Testing first with Docker

If you want a quick preview of the NeuroDebian mirror, you can do this most easily with the NeuroDebian Docker image (and if you don’t, skip to the next section). Obviously you should have Docker installed before you do this.

First we run the neurodebian Docker image:

$ docker run -it --rm neurodebian

Then we update the cache (very quietly), and look at the singularity-container policy provided:

$ apt-get update -qqq

$ apt-cache policy singularity-container

singularity-container:

  Installed: (none)

  Candidate: 2.3-1~nd80+1

  Version table:

    2.3-1~nd80+1 0

      500 http://neuro.debian.net/debian/ jessie/main amd64 Packages

You can continue working in Docker, or go back to your host and install Singularity.

Adding the Mirror and installing

You should first enable the NeuroDebian repository following instructions on the NeuroDebian site. This means using the dropdown menus to find the correct mirror for your operating system and location. For example, after selecting Ubuntu 16.04 and selecting a mirror in CA, I am instructed to add these lists:

sudo wget -O- http://neuro.debian.net/lists/xenial.us-ca.full | sudo tee /etc/apt/sources.list.d/neurodebian.sources.list

sudo apt-key adv --recv-keys --keyserver hkp://pool.sks-keyservers.net:80 0xA5D32F012649A5A9

and then update

sudo apt-get update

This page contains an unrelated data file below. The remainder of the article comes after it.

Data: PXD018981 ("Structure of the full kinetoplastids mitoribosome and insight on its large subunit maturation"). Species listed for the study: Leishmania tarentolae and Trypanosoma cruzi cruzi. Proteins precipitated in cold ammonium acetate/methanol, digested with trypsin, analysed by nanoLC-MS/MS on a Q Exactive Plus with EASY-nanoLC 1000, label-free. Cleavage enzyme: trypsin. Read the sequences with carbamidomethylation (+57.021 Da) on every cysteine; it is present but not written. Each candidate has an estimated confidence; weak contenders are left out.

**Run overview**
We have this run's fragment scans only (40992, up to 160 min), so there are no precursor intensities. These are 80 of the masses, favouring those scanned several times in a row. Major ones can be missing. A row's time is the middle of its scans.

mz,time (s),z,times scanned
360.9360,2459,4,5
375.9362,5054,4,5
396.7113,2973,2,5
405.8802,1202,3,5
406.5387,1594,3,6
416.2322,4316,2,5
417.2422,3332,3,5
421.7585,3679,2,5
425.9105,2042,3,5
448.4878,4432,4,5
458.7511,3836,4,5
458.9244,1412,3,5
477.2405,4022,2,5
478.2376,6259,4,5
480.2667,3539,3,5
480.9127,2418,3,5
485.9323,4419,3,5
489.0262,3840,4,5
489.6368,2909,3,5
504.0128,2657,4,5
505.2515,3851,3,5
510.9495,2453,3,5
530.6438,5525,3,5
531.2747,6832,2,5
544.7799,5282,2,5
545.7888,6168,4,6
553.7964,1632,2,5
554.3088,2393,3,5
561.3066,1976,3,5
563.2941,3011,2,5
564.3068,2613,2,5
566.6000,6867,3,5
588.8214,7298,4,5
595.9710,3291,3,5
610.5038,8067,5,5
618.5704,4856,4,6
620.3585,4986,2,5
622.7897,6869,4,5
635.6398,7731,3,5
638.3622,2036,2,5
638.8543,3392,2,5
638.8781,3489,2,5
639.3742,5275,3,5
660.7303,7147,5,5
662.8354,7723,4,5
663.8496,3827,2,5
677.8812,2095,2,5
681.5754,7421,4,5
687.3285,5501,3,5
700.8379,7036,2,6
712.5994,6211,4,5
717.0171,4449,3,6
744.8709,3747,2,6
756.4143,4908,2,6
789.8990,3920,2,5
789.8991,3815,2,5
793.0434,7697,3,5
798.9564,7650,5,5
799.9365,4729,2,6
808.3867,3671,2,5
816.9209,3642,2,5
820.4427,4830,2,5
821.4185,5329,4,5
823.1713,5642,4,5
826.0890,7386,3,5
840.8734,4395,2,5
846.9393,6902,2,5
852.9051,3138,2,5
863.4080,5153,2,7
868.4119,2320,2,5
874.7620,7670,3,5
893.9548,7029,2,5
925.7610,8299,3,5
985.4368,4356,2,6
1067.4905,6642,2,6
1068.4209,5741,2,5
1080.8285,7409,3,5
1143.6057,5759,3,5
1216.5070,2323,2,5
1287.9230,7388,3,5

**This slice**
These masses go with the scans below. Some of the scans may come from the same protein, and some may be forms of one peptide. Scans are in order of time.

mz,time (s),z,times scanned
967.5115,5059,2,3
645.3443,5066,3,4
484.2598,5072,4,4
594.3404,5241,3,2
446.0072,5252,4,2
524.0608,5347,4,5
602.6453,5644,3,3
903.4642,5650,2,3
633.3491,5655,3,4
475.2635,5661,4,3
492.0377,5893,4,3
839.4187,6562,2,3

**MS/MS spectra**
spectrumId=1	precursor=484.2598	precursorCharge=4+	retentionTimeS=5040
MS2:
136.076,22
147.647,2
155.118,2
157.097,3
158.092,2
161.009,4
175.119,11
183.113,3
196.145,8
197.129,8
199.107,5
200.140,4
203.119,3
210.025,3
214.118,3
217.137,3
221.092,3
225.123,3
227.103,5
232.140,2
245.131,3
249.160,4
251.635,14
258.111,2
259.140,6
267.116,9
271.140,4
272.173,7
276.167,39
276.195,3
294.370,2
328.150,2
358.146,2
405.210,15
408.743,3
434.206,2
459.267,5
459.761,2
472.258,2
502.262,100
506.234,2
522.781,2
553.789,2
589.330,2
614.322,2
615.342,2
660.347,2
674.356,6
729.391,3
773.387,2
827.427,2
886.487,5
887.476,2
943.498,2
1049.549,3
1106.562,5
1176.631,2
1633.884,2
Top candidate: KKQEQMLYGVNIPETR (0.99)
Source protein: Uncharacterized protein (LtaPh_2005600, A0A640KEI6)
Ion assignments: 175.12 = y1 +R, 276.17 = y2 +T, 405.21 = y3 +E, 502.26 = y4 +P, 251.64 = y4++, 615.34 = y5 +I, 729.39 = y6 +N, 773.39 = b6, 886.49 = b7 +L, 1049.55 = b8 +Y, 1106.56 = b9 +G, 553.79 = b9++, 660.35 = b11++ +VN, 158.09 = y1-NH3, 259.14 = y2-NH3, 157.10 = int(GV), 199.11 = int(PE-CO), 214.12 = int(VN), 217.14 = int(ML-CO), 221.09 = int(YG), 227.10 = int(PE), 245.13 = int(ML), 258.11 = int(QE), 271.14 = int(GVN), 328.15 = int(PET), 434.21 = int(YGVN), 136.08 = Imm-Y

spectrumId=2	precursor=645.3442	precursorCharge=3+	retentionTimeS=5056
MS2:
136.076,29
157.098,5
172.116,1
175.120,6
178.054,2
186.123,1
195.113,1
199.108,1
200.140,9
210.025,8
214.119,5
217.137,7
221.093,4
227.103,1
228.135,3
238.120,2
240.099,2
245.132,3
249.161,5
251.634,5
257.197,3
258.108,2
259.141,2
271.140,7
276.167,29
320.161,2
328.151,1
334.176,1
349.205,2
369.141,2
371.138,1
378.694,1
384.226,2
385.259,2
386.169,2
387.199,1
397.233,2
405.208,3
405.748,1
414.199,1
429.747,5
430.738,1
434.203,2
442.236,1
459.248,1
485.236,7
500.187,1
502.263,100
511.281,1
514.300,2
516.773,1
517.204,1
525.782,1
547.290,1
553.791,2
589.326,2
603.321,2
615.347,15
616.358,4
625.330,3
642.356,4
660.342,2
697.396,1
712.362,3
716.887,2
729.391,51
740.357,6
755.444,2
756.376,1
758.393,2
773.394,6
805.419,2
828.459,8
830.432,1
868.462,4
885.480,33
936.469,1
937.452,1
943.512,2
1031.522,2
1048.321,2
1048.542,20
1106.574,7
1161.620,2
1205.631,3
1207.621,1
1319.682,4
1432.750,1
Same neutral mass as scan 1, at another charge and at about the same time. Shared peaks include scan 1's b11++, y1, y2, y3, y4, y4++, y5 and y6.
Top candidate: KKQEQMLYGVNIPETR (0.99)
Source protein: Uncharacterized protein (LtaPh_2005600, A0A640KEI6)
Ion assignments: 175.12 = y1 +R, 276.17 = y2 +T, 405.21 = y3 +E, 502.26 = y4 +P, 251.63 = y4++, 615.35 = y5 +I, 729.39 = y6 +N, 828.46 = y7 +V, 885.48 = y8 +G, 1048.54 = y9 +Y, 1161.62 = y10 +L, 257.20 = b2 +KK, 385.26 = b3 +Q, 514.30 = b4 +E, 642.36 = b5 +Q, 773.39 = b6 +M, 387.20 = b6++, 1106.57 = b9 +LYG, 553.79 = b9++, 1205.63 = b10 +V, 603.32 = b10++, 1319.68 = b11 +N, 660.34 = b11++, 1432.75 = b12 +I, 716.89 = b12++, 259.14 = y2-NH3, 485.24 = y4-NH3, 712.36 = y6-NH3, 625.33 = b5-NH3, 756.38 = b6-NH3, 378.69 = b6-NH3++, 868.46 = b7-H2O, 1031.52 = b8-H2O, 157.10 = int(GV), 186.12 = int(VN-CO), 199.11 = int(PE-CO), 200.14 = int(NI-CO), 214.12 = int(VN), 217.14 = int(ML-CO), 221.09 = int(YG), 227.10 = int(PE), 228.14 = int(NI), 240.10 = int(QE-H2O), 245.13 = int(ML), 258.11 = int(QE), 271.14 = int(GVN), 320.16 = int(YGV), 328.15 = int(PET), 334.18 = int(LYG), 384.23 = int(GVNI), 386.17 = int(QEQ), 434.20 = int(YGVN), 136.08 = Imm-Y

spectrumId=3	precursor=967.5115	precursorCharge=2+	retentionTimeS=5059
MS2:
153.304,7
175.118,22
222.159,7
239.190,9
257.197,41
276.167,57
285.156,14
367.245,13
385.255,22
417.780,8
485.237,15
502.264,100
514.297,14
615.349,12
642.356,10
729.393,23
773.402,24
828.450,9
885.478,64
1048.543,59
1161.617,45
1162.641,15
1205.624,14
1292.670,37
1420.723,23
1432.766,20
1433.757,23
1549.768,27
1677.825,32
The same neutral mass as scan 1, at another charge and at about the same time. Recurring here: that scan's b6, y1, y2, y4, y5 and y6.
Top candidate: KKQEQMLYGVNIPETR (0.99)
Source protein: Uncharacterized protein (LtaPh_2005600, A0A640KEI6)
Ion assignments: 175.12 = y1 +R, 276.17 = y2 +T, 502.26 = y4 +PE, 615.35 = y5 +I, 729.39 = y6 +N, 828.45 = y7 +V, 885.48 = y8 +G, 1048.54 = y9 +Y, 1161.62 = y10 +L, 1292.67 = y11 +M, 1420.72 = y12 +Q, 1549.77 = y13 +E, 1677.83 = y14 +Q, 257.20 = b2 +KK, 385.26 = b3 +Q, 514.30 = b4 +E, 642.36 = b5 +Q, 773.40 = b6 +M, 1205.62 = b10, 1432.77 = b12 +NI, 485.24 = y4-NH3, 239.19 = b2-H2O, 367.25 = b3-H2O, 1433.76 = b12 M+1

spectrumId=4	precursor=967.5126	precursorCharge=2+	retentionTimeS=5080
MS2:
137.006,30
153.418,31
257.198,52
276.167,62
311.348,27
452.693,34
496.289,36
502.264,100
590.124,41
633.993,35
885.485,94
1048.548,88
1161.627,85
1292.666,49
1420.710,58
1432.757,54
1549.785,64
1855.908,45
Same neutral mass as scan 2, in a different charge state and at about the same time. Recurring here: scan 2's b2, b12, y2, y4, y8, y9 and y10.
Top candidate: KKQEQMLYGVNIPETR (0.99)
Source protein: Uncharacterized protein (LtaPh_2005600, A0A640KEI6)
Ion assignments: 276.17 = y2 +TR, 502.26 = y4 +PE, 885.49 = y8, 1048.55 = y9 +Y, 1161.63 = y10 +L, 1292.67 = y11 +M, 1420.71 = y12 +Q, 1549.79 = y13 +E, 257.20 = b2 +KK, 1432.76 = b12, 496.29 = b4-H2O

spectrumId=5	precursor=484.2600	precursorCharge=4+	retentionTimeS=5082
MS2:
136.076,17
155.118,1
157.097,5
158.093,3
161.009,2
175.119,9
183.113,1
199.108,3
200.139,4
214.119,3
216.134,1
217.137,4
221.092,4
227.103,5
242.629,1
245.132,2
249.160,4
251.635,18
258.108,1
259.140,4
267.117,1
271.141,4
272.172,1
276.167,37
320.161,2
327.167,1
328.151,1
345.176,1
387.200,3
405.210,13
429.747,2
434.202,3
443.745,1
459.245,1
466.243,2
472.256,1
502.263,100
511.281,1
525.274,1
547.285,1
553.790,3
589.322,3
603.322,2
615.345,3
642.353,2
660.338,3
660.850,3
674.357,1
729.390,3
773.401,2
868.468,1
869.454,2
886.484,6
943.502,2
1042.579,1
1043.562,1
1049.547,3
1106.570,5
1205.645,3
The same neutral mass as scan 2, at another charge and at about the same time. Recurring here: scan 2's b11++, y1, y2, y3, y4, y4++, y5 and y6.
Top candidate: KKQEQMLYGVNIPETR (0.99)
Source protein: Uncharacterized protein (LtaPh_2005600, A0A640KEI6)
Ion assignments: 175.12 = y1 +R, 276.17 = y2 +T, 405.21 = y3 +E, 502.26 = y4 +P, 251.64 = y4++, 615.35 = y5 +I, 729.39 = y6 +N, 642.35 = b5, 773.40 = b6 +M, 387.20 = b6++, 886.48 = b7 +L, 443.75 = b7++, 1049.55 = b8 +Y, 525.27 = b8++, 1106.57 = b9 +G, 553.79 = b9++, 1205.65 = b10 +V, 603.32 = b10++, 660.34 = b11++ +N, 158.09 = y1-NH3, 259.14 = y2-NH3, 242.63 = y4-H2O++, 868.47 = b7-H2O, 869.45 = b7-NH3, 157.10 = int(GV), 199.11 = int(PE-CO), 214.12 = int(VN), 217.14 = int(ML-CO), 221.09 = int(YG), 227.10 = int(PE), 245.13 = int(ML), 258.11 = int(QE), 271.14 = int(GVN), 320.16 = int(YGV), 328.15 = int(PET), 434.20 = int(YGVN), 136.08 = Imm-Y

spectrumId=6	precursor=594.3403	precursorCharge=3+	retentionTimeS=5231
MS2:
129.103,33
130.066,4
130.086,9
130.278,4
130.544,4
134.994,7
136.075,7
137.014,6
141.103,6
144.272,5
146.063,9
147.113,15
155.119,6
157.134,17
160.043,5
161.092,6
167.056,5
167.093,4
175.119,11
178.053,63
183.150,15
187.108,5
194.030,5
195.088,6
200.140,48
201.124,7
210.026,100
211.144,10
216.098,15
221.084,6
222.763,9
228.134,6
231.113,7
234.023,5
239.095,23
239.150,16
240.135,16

then singularity can be installed as follows:

sudo apt-get install -y singularity-container

During the above, if you have a previously installed configuration, you might be asked if you want to define a custom configuration/init, or just use the default provided by the package, eg:

Configuration file '/etc/singularity/init'

  ==> File on system created by you or by a script.

  ==> File also in package provided by package maintainer.

    What would you like to do about it ?  Your options are:

      Y or I  : install the package maintainer's version

      N or O  : keep your currently-installed version

        D     : show the differences between the versions

        Z     : start a shell to examine the situation

The default action is to keep your current version.

*** init (Y/I/N/O/D/Z) [default=N] ? Y


Configuration file '/etc/singularity/singularity.conf'

  ==> File on system created by you or by a script.

  ==> File also in package provided by package maintainer.

    What would you like to do about it ?  Your options are: